Sunday, January 15, 2006

More About Roads

So in addition to those unknown life paths of least resistance, there are those paths we will inexorably cross.

Death's for instance. And thanks to the Frost poem, it comforts me to now visualize death not as darkness, but as a trace in a woods that grows fainter and fainter until it's just the grass and slim pale tree trunks and underbrush again, generations of decaying fallen leaves untouched by consciousness and the presence of others, filled with a dim light that could be moments before nightfall or perhaps sunrise.

One road that I spy on the horizon of my travels--maybe you read about it too in the New York Times--the Daughter Track. The article profiled a 50-ish, unmarried, child-free woman who left her successful professional career to return home to care for aging parents. Though the spinster daughter is perhaps less common than it once was, this role seems to be more important than ever as families live farther apart, making sharing care for aging parents and spinster aunts amongst extended family members impossible, and health care costs rise. I know several women now who are their parents' primary care giver. So even if this is not one of the roads I end up treading, I'm trying to be mentally prepared. And though there will be challenges, I think I'll be happy to do it.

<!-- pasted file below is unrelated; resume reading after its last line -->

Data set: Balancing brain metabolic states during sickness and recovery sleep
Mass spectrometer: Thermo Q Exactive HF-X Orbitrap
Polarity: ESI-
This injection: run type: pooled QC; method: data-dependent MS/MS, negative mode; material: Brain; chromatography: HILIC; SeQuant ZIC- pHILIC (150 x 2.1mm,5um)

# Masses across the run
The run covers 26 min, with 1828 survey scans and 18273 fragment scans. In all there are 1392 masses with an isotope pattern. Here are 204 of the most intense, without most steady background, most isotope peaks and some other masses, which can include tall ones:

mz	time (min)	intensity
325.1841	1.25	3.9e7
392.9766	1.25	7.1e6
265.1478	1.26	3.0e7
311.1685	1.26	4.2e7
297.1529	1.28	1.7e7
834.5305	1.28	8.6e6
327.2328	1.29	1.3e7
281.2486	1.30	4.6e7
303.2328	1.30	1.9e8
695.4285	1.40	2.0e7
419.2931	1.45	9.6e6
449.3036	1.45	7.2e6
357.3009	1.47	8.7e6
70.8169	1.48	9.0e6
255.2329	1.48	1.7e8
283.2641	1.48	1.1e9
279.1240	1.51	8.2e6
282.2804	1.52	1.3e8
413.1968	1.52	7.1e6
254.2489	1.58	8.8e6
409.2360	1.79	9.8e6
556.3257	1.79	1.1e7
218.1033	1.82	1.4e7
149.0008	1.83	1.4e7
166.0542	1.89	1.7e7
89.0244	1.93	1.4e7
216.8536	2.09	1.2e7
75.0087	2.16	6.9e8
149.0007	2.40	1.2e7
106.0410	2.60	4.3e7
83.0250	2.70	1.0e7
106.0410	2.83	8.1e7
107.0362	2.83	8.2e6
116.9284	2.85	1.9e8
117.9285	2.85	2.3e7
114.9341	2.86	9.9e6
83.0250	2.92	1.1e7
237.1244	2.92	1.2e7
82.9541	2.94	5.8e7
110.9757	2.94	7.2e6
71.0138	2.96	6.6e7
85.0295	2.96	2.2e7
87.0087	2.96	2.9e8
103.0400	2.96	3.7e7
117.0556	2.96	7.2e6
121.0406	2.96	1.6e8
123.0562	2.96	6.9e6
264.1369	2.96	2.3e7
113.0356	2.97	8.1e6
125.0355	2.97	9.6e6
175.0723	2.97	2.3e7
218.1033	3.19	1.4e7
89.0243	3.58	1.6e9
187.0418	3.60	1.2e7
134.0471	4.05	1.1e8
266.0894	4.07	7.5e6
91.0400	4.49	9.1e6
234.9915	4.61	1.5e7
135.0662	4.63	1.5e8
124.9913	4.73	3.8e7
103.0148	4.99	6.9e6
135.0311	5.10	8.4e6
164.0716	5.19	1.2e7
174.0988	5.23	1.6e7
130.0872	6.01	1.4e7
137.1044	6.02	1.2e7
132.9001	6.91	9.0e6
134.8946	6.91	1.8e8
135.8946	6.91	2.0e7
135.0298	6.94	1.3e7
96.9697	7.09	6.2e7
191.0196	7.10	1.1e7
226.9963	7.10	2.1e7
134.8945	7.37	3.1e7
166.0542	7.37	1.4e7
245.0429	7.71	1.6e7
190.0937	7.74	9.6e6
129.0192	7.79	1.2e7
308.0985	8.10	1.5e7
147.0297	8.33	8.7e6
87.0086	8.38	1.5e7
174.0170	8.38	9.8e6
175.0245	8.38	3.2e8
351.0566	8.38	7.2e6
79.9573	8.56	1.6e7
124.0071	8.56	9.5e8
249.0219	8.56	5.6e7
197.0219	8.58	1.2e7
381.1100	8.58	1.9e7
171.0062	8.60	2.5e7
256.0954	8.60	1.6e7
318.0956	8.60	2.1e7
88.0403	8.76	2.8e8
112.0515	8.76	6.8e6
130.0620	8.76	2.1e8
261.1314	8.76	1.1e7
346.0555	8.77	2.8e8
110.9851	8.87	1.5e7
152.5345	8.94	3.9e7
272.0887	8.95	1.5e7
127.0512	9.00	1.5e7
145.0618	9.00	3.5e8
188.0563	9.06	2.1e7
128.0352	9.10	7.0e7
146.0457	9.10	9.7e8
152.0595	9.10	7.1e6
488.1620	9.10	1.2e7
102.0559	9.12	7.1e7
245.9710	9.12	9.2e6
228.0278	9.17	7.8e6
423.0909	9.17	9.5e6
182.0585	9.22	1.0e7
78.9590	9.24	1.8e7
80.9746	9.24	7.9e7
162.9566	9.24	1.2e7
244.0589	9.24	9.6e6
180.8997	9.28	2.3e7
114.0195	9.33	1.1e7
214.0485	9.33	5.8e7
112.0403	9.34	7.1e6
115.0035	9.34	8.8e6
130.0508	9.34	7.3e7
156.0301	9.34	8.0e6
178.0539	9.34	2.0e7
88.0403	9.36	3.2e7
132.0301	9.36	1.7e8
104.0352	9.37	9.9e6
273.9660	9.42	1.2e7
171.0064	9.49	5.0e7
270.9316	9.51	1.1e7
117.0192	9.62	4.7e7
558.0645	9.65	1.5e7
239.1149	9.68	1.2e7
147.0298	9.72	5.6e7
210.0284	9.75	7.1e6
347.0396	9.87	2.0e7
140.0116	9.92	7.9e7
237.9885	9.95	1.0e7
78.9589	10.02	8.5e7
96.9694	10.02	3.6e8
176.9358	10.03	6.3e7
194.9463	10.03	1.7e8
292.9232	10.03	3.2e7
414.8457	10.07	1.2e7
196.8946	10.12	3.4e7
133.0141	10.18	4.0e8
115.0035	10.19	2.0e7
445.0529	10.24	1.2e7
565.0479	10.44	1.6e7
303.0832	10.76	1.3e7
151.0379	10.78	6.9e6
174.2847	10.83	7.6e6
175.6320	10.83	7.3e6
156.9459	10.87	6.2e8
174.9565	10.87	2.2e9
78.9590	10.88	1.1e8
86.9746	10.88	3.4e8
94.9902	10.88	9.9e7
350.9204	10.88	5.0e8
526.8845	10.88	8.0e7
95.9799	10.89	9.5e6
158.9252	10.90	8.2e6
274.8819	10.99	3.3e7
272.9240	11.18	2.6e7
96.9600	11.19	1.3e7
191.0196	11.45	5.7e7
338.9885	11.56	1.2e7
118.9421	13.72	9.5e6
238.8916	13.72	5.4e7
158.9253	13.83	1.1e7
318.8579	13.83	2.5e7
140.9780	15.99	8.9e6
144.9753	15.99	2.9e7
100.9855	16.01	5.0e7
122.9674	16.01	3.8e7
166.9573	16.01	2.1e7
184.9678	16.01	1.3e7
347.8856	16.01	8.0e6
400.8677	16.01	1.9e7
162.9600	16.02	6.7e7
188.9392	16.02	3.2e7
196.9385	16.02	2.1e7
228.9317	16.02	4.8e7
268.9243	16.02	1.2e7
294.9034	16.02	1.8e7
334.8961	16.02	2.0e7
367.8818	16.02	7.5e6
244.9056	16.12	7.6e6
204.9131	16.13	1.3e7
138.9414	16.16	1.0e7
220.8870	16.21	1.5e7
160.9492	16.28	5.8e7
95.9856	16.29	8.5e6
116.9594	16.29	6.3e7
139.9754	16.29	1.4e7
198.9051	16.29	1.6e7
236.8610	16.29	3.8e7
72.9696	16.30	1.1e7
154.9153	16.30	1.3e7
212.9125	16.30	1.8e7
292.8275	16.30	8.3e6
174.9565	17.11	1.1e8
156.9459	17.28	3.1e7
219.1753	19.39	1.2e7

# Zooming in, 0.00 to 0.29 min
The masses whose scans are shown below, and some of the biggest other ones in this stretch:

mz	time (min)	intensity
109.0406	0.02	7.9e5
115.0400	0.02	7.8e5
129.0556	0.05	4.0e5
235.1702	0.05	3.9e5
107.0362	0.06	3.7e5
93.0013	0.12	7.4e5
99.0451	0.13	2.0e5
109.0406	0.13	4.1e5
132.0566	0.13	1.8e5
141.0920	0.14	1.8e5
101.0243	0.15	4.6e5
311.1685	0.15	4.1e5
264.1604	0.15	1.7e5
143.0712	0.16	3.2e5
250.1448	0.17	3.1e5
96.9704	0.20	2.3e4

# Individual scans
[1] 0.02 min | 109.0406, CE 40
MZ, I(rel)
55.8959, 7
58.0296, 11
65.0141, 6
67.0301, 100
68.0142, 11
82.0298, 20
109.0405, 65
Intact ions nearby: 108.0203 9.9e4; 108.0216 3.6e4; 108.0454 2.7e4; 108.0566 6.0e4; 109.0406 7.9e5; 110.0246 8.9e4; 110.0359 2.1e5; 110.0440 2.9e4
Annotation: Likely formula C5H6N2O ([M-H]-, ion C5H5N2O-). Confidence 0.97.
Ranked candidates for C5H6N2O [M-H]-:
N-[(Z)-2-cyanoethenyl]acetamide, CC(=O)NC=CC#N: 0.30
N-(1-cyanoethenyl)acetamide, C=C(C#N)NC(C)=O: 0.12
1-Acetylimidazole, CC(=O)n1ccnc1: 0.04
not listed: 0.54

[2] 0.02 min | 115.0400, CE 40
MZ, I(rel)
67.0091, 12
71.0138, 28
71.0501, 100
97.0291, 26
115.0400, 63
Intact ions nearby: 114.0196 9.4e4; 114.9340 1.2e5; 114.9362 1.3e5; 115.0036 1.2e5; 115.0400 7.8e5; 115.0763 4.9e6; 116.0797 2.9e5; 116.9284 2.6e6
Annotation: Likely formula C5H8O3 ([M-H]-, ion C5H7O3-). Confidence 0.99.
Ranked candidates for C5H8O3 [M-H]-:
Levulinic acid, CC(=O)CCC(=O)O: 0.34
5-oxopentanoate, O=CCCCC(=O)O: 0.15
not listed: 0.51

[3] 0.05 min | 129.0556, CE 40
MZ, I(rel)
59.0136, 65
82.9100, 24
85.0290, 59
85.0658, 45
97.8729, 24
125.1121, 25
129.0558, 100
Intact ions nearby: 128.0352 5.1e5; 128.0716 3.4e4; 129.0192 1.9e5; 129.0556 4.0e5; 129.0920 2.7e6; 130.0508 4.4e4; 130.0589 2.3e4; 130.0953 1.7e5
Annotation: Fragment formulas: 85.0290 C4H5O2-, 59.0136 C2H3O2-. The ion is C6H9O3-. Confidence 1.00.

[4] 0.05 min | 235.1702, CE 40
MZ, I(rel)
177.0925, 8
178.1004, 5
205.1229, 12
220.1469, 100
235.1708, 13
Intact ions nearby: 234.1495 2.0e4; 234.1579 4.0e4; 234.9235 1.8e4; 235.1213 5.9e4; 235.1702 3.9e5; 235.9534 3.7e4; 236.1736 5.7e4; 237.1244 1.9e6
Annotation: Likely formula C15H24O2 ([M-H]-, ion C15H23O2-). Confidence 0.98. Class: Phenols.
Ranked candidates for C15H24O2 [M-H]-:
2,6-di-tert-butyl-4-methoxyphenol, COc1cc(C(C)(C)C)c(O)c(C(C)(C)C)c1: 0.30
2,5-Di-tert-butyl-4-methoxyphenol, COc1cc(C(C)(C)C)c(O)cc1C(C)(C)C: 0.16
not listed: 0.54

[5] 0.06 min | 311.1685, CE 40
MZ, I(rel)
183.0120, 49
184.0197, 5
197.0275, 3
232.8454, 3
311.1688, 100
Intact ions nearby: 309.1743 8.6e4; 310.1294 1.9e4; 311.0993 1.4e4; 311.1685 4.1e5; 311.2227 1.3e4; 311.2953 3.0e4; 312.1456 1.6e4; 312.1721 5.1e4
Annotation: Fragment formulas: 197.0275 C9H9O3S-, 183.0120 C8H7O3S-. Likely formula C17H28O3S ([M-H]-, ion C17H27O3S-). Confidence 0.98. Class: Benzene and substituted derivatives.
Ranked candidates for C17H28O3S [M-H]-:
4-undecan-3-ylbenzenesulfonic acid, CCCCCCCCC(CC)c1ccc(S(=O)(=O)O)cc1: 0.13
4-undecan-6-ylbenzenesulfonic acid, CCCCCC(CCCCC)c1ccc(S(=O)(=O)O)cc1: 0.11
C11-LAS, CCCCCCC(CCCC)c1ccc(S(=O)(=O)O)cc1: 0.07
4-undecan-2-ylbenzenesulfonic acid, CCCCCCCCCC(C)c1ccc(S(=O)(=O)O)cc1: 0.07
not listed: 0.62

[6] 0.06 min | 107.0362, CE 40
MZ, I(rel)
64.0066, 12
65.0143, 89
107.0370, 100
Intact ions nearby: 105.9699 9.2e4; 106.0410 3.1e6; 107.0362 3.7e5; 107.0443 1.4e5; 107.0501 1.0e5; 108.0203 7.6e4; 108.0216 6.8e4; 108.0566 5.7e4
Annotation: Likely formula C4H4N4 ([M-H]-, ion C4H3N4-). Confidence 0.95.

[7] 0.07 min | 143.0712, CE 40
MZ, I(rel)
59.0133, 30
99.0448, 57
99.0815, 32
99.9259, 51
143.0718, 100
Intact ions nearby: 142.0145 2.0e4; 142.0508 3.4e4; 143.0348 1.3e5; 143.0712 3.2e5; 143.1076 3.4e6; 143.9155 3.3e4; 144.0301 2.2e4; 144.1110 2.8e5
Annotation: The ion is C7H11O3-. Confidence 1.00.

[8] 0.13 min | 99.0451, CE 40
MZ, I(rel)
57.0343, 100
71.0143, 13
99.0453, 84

Financially prepared for such an eventuality is a whole other ball of wax. And this is where I'm truly concerned that the lotto-winner track will not be a fork that presents itself to me. How will I build my compound to house my various family members (not to mention the farm where I raise heirloom farm animals) if I don't have millions of dollars at my disposal?

Another thought, not so fully formed: Perhaps the Daughter Track is a factor in my choice of not becoming a parent myself. Without children, there are fewer parallel paths to negotiate, alternately widening and approaching as the milestones indicate. My powers of caring for both children and parents would be severely taxed as they begin to change places, the children stepping into adulthood, the parents simultaneously slipping back into infancy. No, no, that's not true. I know that if I wanted to have children, I would, damn the future paths. Because children are the insurance against walking the path of aged infirmity alone, aren't they?